How an uninsulated screwdriver brought the Translink system to its knees
Translink’s welcome decision yesterday to accept all 20 recommendations of an independent review of last summer’s double Skytrain shutdown triggered straightforward but sketchy news reports of how implementation of the plan would take five years and at least $71 million.
But Gary McNeil’s report sets out in chilling detail how close the Skytrain system came to disaster, triggered in one instance by obsolete circuit boards that could not be readily replaced, and in the other by the improper use of an uninsulated screwdriver.
(The Vancouver Sun has a fairly comprehensive summary here.)
That screwdriver, in the hands of an electrician who was not directly supervised, took out the main Operations and Maintenance Centre, but not the Skytrain network. For more than 10 minutes the system was running without a brain until technicians took steps to initiate a complete shutdown.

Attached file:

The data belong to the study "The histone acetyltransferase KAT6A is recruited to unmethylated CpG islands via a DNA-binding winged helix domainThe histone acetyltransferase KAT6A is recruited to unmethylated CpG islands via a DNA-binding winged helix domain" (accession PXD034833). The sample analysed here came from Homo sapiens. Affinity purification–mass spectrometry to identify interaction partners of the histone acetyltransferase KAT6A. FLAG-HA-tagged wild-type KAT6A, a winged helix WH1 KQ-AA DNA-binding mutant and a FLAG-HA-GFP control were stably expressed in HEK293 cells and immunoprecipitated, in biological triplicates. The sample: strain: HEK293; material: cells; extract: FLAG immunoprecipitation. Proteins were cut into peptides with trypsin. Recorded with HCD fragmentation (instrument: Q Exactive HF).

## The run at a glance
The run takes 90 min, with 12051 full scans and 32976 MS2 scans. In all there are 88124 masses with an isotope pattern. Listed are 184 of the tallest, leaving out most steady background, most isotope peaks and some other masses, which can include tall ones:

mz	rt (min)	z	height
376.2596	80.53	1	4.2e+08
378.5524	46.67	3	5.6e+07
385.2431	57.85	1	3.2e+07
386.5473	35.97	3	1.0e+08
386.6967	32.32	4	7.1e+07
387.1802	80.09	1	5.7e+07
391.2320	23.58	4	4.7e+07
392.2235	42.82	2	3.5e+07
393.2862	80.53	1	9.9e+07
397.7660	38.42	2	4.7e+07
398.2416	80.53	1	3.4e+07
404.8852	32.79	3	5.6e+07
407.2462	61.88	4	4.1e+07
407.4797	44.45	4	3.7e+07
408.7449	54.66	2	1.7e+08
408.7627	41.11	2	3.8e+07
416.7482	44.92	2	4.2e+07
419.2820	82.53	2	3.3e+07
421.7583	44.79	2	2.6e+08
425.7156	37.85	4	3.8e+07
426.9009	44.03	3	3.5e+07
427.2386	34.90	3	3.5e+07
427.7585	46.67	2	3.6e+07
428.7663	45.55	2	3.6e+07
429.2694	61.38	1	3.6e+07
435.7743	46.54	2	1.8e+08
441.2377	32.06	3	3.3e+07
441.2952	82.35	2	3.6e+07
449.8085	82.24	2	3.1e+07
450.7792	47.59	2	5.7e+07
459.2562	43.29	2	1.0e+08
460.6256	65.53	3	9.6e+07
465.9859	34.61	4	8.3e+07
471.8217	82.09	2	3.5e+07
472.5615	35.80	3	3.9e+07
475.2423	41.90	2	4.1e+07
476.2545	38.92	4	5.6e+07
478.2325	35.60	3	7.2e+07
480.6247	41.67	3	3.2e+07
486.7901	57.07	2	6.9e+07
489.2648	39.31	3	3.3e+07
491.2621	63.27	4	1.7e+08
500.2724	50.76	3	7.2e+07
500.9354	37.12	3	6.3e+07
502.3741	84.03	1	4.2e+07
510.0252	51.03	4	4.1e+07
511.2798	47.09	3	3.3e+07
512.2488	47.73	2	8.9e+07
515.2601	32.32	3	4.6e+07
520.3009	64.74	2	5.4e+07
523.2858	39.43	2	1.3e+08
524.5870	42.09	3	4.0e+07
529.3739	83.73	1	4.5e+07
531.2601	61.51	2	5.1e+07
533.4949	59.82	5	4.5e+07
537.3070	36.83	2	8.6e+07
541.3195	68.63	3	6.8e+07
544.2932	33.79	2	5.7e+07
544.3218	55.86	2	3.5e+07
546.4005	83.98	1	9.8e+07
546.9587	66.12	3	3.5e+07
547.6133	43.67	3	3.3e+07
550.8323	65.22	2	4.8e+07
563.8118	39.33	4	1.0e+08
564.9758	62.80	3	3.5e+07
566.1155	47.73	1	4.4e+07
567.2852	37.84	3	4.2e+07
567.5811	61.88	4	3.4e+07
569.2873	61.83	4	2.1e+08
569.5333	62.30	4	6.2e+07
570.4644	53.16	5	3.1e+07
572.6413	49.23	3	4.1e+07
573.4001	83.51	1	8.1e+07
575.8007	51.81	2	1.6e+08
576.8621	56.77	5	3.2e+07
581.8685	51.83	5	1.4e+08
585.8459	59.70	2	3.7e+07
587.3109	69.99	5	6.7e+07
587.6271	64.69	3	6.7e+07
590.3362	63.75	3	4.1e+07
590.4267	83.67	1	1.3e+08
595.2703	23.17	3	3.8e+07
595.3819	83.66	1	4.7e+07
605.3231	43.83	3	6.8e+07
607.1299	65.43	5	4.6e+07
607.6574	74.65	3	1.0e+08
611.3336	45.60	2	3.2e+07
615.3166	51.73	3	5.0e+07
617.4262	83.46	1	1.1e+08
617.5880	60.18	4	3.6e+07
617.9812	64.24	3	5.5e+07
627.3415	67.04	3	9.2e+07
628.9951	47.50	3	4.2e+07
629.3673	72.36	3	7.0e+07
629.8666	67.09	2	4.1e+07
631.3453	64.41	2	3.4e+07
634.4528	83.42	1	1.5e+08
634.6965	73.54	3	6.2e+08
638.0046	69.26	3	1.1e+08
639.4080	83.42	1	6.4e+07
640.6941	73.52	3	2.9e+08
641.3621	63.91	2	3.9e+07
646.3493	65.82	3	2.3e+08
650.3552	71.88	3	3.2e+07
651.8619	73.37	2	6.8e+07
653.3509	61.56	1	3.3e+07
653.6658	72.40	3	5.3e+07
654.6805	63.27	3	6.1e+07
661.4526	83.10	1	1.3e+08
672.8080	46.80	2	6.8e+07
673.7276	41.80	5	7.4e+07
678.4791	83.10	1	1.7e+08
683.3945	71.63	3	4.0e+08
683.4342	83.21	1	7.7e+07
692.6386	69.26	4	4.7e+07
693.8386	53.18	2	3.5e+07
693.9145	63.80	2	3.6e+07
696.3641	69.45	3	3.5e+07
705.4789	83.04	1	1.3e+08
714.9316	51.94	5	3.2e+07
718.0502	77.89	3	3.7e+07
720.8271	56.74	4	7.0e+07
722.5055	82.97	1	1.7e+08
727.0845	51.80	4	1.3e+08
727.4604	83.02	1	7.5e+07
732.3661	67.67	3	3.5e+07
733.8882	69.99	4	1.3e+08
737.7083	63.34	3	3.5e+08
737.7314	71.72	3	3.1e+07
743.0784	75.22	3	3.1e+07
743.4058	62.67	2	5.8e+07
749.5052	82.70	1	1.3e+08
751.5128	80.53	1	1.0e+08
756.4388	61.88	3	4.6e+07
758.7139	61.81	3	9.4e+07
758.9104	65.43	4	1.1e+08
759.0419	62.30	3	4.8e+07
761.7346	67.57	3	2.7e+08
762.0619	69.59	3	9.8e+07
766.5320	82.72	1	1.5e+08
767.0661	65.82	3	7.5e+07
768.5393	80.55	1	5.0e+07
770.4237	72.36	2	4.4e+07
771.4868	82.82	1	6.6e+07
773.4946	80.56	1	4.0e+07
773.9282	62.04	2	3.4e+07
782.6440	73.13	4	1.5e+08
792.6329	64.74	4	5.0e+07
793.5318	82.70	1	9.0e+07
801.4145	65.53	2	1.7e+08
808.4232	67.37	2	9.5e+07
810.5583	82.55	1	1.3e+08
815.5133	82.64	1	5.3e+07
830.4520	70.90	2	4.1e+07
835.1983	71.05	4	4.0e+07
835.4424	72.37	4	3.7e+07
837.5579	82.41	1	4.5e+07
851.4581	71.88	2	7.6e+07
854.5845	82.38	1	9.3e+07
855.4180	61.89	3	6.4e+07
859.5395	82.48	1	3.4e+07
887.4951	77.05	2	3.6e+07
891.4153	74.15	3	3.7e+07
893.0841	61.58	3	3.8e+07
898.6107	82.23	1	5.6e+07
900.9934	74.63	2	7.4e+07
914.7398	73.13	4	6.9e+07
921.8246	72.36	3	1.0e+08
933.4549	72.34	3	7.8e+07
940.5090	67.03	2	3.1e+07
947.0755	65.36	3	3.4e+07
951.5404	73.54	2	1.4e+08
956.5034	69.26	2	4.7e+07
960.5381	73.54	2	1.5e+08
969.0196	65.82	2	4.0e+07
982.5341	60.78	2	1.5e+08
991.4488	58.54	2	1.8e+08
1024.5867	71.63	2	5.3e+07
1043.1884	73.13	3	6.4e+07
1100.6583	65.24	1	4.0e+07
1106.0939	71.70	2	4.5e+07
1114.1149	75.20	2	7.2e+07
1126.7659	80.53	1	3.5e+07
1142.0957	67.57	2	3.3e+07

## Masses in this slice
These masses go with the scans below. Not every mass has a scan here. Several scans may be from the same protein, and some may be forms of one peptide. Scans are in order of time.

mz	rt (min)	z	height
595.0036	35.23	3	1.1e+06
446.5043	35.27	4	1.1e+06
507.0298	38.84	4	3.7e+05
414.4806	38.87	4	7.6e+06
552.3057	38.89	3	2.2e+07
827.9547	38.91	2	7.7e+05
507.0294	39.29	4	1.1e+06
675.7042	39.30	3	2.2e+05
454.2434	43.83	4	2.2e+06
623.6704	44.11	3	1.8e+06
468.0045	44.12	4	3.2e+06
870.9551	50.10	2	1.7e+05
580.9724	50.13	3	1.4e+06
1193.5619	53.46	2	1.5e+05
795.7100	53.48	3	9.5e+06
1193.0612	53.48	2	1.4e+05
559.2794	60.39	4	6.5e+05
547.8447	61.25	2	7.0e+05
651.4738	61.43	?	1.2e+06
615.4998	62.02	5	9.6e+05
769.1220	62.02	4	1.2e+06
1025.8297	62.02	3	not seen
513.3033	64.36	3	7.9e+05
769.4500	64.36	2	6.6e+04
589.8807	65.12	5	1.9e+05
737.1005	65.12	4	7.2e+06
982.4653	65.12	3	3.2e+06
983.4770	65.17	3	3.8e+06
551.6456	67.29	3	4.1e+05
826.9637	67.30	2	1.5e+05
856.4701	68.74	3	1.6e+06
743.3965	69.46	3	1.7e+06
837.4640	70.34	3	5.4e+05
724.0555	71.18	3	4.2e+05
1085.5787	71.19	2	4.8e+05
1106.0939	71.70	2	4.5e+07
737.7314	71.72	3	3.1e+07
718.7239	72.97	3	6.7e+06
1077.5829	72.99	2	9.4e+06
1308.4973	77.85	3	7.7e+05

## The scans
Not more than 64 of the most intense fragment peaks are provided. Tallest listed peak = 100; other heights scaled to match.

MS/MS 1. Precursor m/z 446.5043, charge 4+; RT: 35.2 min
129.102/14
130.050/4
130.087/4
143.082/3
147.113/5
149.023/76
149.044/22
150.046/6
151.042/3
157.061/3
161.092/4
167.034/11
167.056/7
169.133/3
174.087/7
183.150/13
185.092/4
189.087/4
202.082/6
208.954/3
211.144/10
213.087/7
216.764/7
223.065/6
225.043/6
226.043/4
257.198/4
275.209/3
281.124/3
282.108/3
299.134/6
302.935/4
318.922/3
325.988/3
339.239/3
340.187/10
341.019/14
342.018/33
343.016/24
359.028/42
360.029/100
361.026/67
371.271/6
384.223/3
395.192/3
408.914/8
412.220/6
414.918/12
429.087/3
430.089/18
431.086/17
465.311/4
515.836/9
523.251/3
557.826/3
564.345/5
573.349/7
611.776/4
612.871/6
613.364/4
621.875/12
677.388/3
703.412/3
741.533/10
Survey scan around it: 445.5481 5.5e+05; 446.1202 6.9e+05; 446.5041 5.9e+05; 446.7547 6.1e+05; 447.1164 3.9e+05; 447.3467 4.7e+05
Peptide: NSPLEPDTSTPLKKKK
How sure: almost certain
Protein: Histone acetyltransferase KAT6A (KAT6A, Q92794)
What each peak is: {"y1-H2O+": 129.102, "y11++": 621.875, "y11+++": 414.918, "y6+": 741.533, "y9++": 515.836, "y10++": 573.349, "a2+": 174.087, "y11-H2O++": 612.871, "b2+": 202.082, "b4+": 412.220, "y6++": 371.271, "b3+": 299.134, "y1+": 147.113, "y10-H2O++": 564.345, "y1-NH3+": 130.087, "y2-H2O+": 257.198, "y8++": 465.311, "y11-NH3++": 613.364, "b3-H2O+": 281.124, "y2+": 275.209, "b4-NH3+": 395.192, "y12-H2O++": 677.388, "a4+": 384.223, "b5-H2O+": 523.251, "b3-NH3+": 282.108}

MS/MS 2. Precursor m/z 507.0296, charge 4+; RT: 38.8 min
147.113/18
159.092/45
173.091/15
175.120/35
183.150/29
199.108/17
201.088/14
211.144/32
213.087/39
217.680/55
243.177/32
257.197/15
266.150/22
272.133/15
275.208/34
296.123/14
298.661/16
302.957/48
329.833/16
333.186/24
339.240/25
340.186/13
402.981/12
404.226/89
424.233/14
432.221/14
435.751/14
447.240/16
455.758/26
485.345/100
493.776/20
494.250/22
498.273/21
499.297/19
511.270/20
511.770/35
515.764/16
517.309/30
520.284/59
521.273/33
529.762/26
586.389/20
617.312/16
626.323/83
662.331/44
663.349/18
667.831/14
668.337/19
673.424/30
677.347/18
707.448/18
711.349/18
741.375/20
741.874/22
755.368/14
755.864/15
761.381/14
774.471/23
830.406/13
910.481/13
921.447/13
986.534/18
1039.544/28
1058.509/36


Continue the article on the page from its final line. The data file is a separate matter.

When the shutdowns occurred, chaos ensued. Why? According to McNeill, some critical procedures are not written down and reside in the minds of long-term employees who are soon to retire. There were no clear protocols in place to engage and inform local municipalities, and so on.
It was a miracle no one was killed or injured, no train derailed or crashed. That is to Translink’s credit.
But without death, injury or derailment, no report is necessary to the BC Safety Authority, the provincial body ultimately responsible for Translink’s safe operation.
That has to be fixed. Translink cannot be expected to review itself. No one was hurt — that was exceedingly good luck. No one should count on such good fortune again.